Horacio Loriente

e was born in Buenos Aires in a house with upper floor located on Corrientes and Esmeralda. He began his studies of piano and violin at the age of five, and continued them with maestro Ernesto Drangosch, switched on a scholarship to Conservatorio Williams, and studied harmony with maestro Troiani.

At age eleven, he traveled to Rio de Janeiro to enter the Conservatorio Real de Lisboa, invited by its director, Juan Ramozcla. There he graduated as teacher of piano and violin. On his comeback to Buenos Aires in 1912 he played concerts in La Argentina and Príncipe George’s Hall. By that time he started his professional career as lead violin in the Company of Operettas Cittá di Milano directed by maestro Mancinelli.

In 1913, attracted to popular music and accompanied by Enrique Saborido he embarked on a great adventure: Paris. Flores, on piano, and the author of “Felicia”, as dancer, appeared to great success in the most distinguished salons, and later in Ambères, Brussels and London, among other cities. During wartime, in 1915, they returned to Buenos Aires on the Tubantia steamboat.

Flores gigged in Buenos Aires and worked in different localities of the interior of Argentina as a piano soloist and, a couple of years later, he performed as member of the small outfit of Arturo Bernstein, (El Alemán). Subsequently he joined for a short time the orchestra led by Agesilao Ferrazzano and, in 1919, he put together his first orchestra to make his debut at the Castilla Barroom —1200 Corrientes Street—. It was lined up by Geroni Flores (piano); Luis Petruccelli and Carlos Marcucci (bandoneons); Emilio Ferrer and Esteban Rovati (violins).

By that time Flores had written “Soñador”, his first tango which was not published, and later “El compromiso” and “La cautiva”. The latter with an original melody and high musical level is one of his best tangos.

During a break in his labor as orchestra leader he substituted for Enrique Delfino who had to travel to the United States with Osvaldo Fresedo and Tito Roccatagliatta. So he formed a duo with Agesilao Ferrazzano to play at the foyer of the Teatro de la Opera while on the stage of the theater the audience enjoyed the outstanding hit of Delfino’s “Milonguita (Esthercita)” sung by Raquel Meller accompanied by the Roberto Firpo’s orchestra. Ferrazzano and Flores was a number with exquisite quality evidenced in two renderings recorded on discs.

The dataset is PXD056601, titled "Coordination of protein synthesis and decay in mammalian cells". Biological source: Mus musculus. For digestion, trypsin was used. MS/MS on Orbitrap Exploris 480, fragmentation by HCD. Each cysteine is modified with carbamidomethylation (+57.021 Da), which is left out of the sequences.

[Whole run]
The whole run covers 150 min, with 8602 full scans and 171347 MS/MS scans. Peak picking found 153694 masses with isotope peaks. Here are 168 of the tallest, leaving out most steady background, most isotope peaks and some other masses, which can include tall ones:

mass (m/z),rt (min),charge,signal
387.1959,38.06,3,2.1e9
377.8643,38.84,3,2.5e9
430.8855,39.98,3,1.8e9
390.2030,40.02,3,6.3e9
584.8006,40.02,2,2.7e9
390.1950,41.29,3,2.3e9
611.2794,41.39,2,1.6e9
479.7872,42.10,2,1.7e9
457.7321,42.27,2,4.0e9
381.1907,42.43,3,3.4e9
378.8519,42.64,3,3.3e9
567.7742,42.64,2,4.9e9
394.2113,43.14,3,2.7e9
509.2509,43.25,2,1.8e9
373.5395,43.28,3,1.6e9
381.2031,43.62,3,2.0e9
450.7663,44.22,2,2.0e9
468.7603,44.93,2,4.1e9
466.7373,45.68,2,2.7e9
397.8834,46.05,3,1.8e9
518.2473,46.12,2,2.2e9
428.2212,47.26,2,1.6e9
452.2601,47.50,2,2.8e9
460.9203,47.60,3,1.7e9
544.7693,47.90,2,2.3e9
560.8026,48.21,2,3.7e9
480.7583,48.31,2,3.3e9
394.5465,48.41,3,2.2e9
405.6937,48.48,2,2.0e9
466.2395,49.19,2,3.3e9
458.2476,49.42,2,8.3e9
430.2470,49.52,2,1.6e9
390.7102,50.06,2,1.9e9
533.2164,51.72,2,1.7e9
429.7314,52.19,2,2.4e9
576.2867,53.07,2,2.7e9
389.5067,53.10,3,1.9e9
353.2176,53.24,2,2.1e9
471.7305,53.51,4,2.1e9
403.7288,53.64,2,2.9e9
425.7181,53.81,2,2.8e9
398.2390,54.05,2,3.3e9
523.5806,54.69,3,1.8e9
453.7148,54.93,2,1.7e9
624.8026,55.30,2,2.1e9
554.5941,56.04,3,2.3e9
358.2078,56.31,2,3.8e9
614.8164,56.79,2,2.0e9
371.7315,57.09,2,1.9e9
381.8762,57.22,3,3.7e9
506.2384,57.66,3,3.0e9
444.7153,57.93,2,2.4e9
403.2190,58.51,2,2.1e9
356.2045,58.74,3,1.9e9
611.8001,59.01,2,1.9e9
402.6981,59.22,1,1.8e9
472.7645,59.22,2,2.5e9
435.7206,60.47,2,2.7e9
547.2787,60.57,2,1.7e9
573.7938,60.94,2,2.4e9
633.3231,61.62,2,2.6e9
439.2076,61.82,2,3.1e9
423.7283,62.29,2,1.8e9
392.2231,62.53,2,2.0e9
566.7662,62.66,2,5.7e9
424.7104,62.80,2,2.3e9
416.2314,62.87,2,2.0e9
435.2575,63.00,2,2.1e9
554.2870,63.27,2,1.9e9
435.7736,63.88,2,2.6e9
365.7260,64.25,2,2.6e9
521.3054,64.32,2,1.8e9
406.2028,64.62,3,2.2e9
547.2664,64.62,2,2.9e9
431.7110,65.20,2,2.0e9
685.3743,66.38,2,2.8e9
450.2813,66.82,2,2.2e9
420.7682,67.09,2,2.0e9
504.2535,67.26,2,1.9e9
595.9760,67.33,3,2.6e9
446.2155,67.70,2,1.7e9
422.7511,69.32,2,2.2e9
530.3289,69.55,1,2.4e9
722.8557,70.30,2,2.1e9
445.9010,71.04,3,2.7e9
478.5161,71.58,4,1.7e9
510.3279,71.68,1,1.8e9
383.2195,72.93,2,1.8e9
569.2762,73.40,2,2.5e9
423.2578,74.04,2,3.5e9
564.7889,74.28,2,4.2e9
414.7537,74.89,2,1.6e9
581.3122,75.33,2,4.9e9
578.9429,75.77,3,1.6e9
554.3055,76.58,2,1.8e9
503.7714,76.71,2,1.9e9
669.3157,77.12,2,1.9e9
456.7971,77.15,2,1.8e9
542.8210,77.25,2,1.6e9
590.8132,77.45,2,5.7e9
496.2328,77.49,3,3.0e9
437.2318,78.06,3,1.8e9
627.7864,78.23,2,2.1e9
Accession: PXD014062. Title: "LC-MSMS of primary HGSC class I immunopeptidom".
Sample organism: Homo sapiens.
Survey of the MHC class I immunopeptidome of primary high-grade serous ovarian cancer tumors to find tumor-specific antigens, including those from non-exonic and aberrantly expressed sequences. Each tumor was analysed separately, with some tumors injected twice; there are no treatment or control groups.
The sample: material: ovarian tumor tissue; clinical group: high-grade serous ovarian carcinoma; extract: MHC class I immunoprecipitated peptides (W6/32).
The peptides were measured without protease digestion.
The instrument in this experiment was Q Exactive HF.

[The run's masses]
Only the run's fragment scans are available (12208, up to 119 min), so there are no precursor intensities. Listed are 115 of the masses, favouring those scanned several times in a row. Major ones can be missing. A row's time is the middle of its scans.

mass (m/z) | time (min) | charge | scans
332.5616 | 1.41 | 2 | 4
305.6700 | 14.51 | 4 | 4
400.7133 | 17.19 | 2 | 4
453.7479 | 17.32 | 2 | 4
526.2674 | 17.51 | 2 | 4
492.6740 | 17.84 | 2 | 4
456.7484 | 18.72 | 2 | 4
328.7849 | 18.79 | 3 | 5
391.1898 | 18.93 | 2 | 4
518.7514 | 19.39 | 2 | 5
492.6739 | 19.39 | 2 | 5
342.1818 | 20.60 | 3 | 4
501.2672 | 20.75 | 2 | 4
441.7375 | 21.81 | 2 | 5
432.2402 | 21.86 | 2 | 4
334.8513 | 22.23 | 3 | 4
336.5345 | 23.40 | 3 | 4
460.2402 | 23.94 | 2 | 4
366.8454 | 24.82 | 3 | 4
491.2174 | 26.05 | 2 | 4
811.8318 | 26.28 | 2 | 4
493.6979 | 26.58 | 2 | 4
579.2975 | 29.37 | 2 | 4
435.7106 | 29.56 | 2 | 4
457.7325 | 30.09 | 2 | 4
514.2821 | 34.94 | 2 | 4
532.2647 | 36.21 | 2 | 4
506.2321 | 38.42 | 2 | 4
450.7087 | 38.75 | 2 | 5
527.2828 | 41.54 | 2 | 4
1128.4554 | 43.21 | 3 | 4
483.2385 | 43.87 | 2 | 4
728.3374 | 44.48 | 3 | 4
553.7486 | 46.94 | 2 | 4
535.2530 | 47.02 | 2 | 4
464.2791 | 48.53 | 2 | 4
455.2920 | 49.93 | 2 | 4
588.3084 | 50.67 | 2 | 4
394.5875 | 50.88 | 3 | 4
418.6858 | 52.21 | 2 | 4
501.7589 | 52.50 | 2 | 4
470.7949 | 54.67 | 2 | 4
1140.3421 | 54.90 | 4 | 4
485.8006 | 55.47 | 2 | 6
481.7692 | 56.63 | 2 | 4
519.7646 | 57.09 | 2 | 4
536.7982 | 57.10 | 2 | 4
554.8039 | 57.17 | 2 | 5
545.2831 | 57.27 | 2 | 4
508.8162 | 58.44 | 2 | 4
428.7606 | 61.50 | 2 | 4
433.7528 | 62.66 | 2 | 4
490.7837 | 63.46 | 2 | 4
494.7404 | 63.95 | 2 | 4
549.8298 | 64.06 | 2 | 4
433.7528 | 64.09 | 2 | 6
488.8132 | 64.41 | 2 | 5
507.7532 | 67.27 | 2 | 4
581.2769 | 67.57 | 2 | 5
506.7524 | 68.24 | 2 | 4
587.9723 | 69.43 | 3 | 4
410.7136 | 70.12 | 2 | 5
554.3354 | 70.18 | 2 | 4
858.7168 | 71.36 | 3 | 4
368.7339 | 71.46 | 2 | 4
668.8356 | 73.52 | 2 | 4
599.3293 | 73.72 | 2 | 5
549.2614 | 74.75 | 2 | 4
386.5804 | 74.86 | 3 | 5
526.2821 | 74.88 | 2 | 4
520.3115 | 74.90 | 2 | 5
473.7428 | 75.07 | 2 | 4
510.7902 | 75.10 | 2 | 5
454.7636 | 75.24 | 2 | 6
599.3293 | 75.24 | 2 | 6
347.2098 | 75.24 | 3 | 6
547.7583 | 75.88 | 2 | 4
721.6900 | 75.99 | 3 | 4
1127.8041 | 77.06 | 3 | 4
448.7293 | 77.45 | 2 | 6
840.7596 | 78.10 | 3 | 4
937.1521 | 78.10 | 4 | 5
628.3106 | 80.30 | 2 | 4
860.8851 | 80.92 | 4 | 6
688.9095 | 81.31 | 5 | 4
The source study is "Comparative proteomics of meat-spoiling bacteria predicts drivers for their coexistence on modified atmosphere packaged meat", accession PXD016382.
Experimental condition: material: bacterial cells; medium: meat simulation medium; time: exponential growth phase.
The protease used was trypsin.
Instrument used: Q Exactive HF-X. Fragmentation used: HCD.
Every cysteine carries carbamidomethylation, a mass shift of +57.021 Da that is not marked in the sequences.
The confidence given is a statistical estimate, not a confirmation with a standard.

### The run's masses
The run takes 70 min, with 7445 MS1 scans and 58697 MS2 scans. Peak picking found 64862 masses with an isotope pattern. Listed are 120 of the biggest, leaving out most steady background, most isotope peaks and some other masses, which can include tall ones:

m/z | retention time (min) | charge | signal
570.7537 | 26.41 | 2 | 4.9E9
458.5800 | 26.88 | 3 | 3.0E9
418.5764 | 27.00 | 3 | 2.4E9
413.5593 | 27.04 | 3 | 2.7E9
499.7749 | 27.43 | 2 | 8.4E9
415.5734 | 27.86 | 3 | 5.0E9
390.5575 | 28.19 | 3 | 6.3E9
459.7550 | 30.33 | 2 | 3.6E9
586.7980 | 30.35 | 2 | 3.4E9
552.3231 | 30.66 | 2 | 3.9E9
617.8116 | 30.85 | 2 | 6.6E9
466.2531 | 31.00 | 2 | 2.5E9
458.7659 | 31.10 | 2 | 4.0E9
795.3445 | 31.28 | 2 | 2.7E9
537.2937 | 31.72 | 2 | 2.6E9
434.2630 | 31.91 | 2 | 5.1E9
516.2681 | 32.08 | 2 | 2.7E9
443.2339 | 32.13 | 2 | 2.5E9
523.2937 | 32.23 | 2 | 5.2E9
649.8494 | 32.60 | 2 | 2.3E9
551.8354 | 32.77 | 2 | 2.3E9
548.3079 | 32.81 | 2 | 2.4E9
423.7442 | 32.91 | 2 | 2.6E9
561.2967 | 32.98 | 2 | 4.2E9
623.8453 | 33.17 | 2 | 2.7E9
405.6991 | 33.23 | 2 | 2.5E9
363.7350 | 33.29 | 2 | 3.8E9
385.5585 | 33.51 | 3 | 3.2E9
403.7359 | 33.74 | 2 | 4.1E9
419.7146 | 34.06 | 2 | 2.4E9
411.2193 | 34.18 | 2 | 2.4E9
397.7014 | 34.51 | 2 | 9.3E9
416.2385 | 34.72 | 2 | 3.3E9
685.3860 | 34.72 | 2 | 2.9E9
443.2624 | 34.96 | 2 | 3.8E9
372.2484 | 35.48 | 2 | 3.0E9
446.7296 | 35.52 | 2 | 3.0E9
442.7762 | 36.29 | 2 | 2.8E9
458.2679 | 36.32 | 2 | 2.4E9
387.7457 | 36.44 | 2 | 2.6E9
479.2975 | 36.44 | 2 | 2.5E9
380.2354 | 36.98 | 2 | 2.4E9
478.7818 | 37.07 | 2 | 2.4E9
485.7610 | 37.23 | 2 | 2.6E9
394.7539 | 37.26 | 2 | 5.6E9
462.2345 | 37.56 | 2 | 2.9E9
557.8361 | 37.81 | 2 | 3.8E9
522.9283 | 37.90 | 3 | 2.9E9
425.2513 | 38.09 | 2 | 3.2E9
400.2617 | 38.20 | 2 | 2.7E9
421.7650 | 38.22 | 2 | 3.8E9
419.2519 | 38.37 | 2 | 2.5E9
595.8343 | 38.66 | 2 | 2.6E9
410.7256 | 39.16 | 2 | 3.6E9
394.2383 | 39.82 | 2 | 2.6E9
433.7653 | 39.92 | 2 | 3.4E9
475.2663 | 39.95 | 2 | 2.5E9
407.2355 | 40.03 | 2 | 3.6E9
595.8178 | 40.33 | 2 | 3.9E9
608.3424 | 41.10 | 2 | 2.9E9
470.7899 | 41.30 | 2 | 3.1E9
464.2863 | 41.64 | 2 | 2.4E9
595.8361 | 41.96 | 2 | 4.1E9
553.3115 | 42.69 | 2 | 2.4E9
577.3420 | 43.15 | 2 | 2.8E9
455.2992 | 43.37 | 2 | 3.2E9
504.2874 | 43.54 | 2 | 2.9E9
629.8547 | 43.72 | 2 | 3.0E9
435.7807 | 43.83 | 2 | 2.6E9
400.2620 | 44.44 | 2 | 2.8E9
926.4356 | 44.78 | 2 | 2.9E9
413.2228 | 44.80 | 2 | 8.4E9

Flores later performed as soloist at the Confitería Colón —on Av. de Mayo and Bernardo de Irigoyen—, and in the mid- 1922 was hired by the Victor company to cut records. Flores on piano, Emilio Ferrer and Bernardo Germino (violins) Carlos Marcucci and Pascual Mazzeo (bandoneons); Salvador Ibáñez (trombone). At the end of its period of recordings the group had personnel changes, among them, in the violins, who were Arturo Bettoni (Uruguayan) and Fausto Frontera. Also in 1922 the Flores Orchestra played at the cabaret scene in the sainete (one-act farce) written by Samuel Linnig, Milonguita, at the Teatro Nacional. Here the actress Manolita Poli premiered his tango “Melenita de oro” on August 25 that year.

In 1924, he composed his first folk piece, the famous zamba “Por el camino”, with lyrics by Benjamín Tagle Lara. It was premiered by the Feria-Ítalo duo(Néstor Feria and Ítalo Goyeche) in Montevideo. In Spain it was known as “La canción del boyero” and was one of the pieces that contributed to the success of the Irusta-Fugazot-Demare trio.

By that time he was showcased at the Café Colón in the neighborhood of Flores, where he used to meet with his life-long friends: Fausto Frontera, Enrique Maciel, Julio César Sanders, César Vedani, Enrique Cadícamo and others who did not belong to the tango milieu.